Unlike badminton or football, diving is very much an individual activity and does not generate the same kind of emotions compared with other popular sports.
In fact, many had asked why 19-year-old Pandelela, and not Datuk Lee Chong Wei, was given the honour of being Malaysia’s flag bearer at the opening of the London Games.
But since she became the first Malaysian woman to win an Olympic medal, this Bidayuh lass has become the darling of Malaysians. She is also the first Malaysian to win an Olympic medal in any sport other than badminton.
Many of us are guilty of not giving the diver the attention she deserves as she has achieved other victories. At the New Delhi 2010 Commonwealth Games, she won the gold medal in aquatic sports in the 10m platform. And recently, at the World Diving GP in Montreal, Canada, she won gold in the 10m platform. I have also just discovered that she is the first woman flag bearer in the Olympics for Malaysia.
In the early hours of Friday local time, while most Malaysians were sound asleep, this gritty woman created history for the nation.
I believe that not many here stayed awake to see her win the medal. A few of my colleagues had alerted me about this possibility and coaxed me to watch history being made. I now regret not taking their advice.
After all, the team had failed to win in the last six events and hers is a competitive sport we know little about. Besides, after our huge expectations of Chong Wei, we were not expecting anything more.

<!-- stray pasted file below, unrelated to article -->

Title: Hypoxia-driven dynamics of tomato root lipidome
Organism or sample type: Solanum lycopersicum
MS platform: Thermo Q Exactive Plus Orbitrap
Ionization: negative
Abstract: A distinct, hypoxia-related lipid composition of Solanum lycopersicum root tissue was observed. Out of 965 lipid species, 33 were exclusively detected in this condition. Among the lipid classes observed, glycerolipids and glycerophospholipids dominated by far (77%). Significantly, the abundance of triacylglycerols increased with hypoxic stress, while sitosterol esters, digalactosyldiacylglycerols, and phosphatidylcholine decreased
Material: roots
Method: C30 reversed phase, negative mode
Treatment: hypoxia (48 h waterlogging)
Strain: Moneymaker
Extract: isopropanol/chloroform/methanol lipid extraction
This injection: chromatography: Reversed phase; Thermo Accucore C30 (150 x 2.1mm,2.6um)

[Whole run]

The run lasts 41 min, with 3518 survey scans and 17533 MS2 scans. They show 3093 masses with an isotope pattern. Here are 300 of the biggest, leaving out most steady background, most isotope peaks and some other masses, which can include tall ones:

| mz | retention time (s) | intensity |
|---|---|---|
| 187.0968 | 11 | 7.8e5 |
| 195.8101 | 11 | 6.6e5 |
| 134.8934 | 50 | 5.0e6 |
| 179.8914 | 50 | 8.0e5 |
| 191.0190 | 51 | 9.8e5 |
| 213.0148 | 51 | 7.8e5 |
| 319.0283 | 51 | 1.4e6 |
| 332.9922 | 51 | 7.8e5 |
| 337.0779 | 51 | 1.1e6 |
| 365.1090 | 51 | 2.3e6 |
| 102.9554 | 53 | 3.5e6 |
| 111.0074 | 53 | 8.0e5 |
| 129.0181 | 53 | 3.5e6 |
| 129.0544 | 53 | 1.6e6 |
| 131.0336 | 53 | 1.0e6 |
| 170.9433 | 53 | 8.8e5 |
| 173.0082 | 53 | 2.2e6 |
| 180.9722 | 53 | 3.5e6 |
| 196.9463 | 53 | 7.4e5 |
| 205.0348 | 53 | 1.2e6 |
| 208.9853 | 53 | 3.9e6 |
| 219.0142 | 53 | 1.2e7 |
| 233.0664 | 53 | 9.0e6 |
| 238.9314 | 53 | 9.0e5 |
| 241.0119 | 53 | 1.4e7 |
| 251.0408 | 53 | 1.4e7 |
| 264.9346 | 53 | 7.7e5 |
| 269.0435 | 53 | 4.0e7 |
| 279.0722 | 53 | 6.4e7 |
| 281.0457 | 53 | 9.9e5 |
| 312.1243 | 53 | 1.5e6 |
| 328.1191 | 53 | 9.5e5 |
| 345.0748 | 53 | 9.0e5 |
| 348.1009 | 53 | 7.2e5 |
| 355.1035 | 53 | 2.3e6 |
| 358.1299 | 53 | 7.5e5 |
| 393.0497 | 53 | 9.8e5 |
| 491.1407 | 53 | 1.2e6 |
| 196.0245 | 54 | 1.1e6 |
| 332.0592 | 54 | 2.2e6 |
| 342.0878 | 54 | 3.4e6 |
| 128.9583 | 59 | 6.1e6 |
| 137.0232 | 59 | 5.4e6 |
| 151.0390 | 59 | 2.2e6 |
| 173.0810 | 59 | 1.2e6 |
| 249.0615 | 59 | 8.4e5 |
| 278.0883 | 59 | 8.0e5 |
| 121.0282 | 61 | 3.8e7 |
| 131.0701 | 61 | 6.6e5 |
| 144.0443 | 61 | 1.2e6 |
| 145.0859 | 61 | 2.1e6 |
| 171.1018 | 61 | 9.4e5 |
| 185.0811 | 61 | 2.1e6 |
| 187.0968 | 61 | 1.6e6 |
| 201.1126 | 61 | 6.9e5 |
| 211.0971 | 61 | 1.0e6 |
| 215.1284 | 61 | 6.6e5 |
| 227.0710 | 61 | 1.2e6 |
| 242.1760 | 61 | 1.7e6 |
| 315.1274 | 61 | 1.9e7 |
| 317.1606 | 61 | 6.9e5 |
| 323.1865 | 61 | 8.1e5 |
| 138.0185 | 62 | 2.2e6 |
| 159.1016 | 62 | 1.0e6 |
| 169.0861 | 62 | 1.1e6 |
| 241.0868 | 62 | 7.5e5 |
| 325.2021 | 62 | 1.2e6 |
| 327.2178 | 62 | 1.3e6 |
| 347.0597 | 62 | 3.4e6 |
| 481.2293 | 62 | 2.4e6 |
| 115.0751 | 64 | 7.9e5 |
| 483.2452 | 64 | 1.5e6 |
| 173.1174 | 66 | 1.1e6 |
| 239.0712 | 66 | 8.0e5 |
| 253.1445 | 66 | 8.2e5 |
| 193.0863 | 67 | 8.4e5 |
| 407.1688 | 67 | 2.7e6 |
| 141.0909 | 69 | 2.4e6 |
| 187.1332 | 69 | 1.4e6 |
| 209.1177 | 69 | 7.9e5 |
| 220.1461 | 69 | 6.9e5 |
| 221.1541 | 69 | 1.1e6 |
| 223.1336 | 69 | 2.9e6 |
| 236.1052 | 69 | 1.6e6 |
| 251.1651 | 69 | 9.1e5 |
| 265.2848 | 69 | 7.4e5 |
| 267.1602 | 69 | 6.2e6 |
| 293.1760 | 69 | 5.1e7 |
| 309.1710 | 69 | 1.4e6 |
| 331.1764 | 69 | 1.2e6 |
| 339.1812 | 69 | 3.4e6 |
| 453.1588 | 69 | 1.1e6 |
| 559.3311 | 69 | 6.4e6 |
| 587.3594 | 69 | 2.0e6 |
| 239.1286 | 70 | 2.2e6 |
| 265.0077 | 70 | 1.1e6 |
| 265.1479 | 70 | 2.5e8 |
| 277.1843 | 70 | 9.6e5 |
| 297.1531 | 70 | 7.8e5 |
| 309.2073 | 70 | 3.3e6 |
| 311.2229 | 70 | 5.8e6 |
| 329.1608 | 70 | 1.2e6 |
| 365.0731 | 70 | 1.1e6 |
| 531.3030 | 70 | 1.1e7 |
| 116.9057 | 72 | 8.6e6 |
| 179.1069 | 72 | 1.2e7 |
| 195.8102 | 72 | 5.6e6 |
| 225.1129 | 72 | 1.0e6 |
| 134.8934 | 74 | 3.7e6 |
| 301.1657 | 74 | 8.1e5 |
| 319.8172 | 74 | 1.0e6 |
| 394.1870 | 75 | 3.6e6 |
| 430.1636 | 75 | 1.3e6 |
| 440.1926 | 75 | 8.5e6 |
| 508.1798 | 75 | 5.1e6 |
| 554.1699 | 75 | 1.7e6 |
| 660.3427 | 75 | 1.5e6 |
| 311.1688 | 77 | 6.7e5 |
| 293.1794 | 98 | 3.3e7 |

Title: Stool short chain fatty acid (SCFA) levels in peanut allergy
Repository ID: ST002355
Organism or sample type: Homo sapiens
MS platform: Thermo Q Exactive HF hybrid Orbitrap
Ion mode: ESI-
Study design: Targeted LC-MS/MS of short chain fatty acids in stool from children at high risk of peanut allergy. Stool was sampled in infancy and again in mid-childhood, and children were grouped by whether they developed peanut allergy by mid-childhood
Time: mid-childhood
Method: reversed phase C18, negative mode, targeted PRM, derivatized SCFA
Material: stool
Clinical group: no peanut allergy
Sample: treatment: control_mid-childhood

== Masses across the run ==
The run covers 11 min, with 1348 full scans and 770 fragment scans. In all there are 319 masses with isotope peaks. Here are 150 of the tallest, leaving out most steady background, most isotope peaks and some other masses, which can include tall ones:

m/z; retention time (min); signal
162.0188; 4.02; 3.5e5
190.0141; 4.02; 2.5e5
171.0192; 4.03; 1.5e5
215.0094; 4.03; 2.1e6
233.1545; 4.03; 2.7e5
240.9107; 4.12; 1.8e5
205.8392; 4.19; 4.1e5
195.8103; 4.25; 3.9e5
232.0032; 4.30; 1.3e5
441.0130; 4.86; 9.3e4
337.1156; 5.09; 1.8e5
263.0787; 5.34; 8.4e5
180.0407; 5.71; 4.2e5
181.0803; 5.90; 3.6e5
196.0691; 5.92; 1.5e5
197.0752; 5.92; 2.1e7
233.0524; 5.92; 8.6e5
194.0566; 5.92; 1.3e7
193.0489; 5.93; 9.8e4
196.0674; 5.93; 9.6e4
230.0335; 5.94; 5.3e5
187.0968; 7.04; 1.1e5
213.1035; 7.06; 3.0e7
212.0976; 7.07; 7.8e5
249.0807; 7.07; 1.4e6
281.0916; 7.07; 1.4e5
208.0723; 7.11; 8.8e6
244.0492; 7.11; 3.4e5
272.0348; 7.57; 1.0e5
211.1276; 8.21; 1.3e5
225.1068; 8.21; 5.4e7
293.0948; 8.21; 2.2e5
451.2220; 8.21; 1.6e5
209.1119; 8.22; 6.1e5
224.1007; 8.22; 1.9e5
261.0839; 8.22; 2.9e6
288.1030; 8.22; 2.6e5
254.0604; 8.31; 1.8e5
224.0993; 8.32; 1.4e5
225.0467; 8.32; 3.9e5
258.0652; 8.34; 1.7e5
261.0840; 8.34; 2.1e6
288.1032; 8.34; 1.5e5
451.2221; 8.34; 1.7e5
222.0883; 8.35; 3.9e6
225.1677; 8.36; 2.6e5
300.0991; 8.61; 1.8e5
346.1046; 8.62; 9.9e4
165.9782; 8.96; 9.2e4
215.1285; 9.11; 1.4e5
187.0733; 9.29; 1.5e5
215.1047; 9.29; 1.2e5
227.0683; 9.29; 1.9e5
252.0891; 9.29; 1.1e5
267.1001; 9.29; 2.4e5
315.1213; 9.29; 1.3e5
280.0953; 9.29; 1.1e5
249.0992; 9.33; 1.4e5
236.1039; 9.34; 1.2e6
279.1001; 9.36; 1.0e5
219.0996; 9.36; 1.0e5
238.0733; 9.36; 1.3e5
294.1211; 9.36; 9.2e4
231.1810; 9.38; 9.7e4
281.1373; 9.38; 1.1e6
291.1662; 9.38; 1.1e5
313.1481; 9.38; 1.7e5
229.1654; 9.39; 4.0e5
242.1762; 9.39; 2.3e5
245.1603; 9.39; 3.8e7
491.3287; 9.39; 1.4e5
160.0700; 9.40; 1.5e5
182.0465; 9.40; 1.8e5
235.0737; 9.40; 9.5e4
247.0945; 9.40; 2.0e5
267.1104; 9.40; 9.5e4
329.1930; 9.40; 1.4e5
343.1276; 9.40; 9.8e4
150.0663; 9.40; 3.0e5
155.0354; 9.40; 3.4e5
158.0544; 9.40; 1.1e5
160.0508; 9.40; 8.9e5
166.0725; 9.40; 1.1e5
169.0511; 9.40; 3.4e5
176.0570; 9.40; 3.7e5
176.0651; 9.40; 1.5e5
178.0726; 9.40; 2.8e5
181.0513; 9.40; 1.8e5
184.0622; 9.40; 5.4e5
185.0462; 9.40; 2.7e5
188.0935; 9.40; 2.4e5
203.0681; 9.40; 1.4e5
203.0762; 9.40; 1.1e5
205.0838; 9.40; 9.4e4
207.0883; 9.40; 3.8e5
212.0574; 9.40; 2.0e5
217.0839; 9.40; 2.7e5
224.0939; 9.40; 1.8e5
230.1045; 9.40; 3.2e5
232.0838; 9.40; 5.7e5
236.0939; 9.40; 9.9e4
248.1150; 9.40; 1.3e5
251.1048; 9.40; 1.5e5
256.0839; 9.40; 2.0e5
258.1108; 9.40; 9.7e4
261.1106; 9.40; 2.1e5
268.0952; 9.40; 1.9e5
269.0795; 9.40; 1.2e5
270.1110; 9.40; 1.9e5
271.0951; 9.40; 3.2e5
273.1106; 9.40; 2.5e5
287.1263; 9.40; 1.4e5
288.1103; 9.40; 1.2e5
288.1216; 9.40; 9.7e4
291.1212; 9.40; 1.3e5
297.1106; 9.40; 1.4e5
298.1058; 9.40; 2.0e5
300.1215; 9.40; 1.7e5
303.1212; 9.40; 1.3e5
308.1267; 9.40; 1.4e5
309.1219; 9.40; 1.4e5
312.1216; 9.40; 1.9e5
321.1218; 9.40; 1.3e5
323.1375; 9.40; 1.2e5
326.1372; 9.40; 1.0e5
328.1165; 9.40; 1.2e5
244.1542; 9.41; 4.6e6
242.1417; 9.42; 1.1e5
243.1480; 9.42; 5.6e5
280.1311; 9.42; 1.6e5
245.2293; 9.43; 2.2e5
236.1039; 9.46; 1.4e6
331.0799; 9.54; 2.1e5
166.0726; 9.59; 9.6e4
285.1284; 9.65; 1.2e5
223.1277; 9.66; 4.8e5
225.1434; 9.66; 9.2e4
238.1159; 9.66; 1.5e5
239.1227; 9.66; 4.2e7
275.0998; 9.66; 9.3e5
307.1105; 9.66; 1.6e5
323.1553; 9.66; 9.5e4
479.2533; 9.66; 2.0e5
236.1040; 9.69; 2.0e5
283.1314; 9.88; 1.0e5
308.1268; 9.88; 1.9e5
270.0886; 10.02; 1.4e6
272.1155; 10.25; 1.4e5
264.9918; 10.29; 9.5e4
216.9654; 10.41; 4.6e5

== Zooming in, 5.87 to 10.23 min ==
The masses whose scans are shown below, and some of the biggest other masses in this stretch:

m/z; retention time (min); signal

And without any promise of monetary rewards or other awards, and no leader turning up to cheer her on, Pandelela did what she had to do and went on to stun the nation in the most pleasant way. It was simply incredible!
On Friday, many of us woke up to SMS texts and tweets of her sensational win. It was a truly wonderful way to start the day. Thank you, Pandelela.
At the Seoul Olympics in 1988, national female taekwondo athlete M. Vasugi won a bronze medal. However, taekwondo was just a demonstration sport then, and the medal was not counted as an official Olympic medal.
Pandelela’s victory is important because it will spur greater interest in this, at the moment, obscure sport among Malaysians. She is also very young and that means there are bigger prospects ahead for her.
There is also a lesson for our sports officials to learn, that is we should not just concentrate on a few sports as we can excel in others, too.
Both Chong Wei and Pandelela have demonstrated to us what Malaysia can do. They also did what many politicians couldn’t do – bring Malaysians together.
No one looks at Chong Wei as an ethnic Chinese or Pandelela as Bidayuh but simply as Malaysians who have done the country proud.
Unfortunately there are some, and luckily only a few, who have asked why we are celebrating silver and bronze medallists. These people are missing the point.
Malaysia is short of heroes. To put it bluntly, we are desperate for heroes in whom we can rejoice and who can unite the country.
We have spent enough time living in the glory of the past, watching re-runs of the late P. Ramlee’s movies and the old, black and white shots of soccer legend Mokhtar Dahari as we crave for new heroes whom we cannot seem to find.
While Chong Wei did not beat his archrival Lin Dan, he did his best. Pandelela did the unexpected by delivering a medal in a sport we least anticipated.
It certainly is a wonderful gift for all of us as we look forward to the Hari Raya and Merdeka Day celebrations. I am sure their medal-winning performances will be a great topic of conversation over satay and lemang. By now, most of us would be pretty tired of discussions about politics anyway.